The American Herbal Products Association (AHPA) has launched the AHPA Botanical Identity References Compendium as a resource for manufacturers and researchers to accurately identify botanical ingredients.
The AHPA Compendium is a cooperative and centralized source of information on physical characteristics and test methods that can be used by qualified and experienced analysts to determine the identity of plant species and articles of trade obtained from these plants. It currently provides such information for nearly 200 commonly used botanical species, and will continue to be expanded by AHPA staff and by participating contributors.
The AHPA Compendium provides examples of unique identifying characteristics and specific analytical methods for each of the listed species that may be applicable to the plant itself or to natural products produced from the plant. This information is presented in one or more of the following fields:
- Voucher specimen images
- Organoleptic descriptions
- Macroscopic images and descriptions
- Microscopic images and descriptions
- Chromatographic methods (e.g., TLC, HPTLC, HPLC)
- Reviews of certain known adulterants
- Links to abstracts of relevant publications
This free, publicly accessible resource combines materials from open-source academic documents with information generously donated by Alkemist Labs, American Herbal Pharmacopeia, Botanical Liaisons, CAMAG Laboratories, ChromaDex, GRACE, the HPTLC Association, Mountain Rose Herbs, PlantaPhile, PhytoLab, and U.S. Pharmacopeia.
AHPA encourages labs, companies, educational institutions and other organizations to contribute additional information to increase the scope and depth of this resource. The AHPA Compendium was built on an expandable platform that will incorporate additional methods and botanicals developed and donated by industry experts. An advisory panel will use a rigorous vetting process to evaluate all information that is posted to the Compendium.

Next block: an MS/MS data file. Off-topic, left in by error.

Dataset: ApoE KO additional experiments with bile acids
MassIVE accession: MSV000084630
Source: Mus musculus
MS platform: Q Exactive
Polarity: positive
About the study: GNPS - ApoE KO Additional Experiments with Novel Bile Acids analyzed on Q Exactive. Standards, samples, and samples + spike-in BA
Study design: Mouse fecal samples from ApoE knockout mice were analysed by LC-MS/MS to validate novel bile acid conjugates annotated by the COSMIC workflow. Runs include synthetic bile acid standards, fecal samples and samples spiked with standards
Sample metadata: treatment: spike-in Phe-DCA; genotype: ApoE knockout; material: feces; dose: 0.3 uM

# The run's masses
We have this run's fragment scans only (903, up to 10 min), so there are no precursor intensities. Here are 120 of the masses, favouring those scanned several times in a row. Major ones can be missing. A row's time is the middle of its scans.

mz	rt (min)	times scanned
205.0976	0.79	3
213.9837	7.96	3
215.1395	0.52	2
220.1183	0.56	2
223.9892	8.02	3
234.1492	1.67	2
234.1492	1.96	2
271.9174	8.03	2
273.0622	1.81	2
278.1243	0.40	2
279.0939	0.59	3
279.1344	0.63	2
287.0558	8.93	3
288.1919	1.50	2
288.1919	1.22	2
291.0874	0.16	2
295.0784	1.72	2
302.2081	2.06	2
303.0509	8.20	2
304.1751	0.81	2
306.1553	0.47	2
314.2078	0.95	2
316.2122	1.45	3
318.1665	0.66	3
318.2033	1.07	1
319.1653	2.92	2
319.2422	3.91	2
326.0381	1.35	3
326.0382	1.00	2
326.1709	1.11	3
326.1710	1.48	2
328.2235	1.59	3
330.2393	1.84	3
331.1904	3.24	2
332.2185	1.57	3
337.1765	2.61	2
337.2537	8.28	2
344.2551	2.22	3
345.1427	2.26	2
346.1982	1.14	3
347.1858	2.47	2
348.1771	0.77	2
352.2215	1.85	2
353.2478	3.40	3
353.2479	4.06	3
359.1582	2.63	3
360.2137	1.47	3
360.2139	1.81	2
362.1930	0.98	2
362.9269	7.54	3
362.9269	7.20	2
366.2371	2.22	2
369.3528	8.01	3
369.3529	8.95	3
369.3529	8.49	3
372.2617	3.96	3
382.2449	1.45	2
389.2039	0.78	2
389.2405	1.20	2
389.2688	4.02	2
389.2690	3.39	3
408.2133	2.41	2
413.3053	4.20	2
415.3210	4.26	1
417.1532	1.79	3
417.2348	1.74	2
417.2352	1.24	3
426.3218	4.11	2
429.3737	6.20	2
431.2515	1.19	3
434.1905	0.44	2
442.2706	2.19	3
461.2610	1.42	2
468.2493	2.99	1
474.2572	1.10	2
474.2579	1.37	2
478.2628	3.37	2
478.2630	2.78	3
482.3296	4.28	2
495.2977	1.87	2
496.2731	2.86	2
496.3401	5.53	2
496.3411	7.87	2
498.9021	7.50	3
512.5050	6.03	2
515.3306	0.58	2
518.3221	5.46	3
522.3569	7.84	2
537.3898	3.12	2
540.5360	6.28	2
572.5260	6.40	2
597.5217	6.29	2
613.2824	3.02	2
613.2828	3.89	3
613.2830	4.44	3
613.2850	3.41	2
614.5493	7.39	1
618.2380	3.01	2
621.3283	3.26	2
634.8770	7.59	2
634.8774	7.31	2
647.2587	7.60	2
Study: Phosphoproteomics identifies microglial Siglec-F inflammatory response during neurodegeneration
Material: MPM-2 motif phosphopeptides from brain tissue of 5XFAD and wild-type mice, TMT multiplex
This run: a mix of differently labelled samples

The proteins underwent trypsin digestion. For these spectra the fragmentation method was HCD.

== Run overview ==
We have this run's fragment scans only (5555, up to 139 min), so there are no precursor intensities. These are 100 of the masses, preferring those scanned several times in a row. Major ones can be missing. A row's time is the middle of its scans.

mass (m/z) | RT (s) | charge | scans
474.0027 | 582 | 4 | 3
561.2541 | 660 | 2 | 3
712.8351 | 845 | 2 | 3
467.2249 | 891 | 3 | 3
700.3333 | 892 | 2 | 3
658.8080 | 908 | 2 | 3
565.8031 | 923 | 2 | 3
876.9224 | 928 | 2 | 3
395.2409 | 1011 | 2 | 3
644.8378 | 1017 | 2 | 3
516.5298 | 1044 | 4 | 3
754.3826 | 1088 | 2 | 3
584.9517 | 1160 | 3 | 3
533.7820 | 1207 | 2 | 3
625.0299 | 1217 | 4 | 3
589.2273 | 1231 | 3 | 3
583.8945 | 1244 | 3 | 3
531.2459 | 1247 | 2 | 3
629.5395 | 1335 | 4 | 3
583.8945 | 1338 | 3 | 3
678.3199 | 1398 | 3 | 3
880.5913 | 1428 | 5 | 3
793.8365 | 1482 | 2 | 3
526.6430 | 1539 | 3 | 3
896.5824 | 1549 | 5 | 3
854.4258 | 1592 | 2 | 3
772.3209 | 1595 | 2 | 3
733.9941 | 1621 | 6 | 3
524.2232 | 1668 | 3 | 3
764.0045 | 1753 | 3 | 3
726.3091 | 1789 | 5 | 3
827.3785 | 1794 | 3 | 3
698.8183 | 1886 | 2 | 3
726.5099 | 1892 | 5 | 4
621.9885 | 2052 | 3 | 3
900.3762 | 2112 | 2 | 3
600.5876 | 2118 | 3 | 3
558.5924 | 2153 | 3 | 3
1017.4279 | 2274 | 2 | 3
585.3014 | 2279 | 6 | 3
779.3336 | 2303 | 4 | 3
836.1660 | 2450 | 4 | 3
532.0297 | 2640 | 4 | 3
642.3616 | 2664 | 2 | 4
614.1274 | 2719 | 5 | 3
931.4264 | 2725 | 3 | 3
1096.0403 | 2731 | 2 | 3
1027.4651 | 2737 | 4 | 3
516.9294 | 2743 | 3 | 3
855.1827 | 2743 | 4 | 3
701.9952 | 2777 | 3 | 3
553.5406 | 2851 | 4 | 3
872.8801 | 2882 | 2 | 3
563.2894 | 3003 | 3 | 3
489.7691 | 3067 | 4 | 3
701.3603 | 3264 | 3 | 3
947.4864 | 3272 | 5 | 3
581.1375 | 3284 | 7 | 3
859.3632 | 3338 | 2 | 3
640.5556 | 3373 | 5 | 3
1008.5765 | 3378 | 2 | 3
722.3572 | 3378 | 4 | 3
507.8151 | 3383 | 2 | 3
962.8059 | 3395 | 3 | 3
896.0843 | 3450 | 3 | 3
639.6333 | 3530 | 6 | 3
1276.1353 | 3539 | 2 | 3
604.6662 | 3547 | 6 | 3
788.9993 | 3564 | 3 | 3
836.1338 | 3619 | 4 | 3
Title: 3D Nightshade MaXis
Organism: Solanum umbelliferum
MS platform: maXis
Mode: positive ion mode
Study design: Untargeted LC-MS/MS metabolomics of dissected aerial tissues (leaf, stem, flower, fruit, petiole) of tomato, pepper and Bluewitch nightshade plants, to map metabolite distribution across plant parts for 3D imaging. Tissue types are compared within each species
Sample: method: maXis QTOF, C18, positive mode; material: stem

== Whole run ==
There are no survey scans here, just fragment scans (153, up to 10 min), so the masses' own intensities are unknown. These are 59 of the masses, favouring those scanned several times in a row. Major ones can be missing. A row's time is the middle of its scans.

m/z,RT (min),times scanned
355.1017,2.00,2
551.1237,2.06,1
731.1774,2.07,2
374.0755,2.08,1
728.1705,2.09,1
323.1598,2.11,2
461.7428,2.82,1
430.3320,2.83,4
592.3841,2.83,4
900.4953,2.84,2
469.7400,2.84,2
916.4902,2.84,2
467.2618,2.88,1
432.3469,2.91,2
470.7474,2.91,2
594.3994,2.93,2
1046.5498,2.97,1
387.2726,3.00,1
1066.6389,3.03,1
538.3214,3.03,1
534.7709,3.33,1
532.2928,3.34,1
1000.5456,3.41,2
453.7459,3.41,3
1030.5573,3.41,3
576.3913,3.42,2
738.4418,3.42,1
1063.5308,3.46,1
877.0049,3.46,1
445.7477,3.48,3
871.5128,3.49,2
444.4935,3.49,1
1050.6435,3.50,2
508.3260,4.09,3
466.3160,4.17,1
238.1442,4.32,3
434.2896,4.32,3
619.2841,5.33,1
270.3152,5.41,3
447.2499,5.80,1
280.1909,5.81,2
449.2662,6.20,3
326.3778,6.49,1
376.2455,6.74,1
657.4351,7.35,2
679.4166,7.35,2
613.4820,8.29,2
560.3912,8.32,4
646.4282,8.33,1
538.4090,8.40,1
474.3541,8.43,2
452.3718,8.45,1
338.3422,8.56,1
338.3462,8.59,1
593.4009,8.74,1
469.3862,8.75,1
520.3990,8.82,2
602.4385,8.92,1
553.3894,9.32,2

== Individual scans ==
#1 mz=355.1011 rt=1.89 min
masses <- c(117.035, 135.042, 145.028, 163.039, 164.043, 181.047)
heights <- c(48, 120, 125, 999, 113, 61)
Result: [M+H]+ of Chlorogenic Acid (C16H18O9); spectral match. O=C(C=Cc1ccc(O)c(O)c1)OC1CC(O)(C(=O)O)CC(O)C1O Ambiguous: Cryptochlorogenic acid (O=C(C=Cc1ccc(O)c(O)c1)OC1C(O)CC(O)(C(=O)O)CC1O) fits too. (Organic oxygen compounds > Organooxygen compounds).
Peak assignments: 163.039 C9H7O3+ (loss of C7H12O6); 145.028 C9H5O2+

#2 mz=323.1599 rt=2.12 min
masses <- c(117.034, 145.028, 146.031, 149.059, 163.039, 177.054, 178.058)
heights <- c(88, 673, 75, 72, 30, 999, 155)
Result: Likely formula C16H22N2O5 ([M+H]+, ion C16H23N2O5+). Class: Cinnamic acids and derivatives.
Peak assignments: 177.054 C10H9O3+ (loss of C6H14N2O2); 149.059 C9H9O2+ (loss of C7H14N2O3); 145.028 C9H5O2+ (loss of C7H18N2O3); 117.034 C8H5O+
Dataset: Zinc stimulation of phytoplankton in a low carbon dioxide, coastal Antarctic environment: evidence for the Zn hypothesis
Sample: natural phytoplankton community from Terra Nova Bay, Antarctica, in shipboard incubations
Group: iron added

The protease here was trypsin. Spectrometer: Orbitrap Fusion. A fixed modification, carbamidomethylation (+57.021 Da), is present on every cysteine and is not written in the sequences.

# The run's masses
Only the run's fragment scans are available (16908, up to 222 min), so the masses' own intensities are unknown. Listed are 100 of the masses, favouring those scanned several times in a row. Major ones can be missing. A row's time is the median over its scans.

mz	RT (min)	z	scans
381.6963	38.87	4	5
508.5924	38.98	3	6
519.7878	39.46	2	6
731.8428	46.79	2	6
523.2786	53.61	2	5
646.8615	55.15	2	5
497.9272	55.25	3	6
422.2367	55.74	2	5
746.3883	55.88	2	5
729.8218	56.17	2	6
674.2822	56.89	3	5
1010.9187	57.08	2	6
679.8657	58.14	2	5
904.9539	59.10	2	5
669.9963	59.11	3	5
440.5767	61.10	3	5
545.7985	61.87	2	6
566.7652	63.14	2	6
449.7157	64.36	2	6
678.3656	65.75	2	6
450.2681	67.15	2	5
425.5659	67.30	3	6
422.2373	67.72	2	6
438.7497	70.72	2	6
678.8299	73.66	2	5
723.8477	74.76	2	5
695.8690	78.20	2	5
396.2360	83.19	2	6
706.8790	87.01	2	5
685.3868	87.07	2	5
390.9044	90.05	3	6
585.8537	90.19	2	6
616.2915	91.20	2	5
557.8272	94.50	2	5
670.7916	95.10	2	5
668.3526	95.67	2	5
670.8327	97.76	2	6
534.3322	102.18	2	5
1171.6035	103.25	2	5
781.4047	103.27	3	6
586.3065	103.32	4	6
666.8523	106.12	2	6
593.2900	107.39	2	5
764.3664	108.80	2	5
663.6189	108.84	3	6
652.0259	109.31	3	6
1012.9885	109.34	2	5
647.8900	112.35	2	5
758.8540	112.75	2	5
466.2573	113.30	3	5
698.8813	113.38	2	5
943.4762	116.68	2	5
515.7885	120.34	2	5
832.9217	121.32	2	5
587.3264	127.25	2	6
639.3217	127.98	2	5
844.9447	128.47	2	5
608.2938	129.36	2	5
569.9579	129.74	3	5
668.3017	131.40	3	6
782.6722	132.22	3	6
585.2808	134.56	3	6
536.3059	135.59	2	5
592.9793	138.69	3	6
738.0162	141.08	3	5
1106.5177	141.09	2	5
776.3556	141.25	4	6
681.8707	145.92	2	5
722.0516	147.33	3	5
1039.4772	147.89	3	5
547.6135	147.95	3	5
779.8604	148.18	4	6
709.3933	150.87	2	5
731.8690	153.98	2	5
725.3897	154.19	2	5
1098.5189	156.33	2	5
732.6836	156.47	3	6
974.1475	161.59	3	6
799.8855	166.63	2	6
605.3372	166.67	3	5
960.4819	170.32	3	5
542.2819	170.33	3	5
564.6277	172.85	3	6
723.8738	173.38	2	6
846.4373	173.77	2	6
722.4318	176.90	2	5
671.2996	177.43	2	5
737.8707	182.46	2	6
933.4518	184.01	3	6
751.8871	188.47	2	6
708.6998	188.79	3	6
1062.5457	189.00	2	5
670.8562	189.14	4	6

"The AHPA Compendium is an evolving tool that will respond to the changing needs of its users to provide timely and relevant information," said Merle Zimmermann, Ph.D., AHPA's chief information analyst who oversees the Compendium. "As more information is contributed and the website grows, it will be an increasingly valuable tool to verify the identity of herbal ingredients."
"Botanical authentication has always been a top priority for AHPA and the herbal products industry," said Maged Sharaf, PhD, AHPA's chief science officer. "Providing means to accurately identify ingredients efficiently is just one of the ways AHPA serves its members and the industry at large."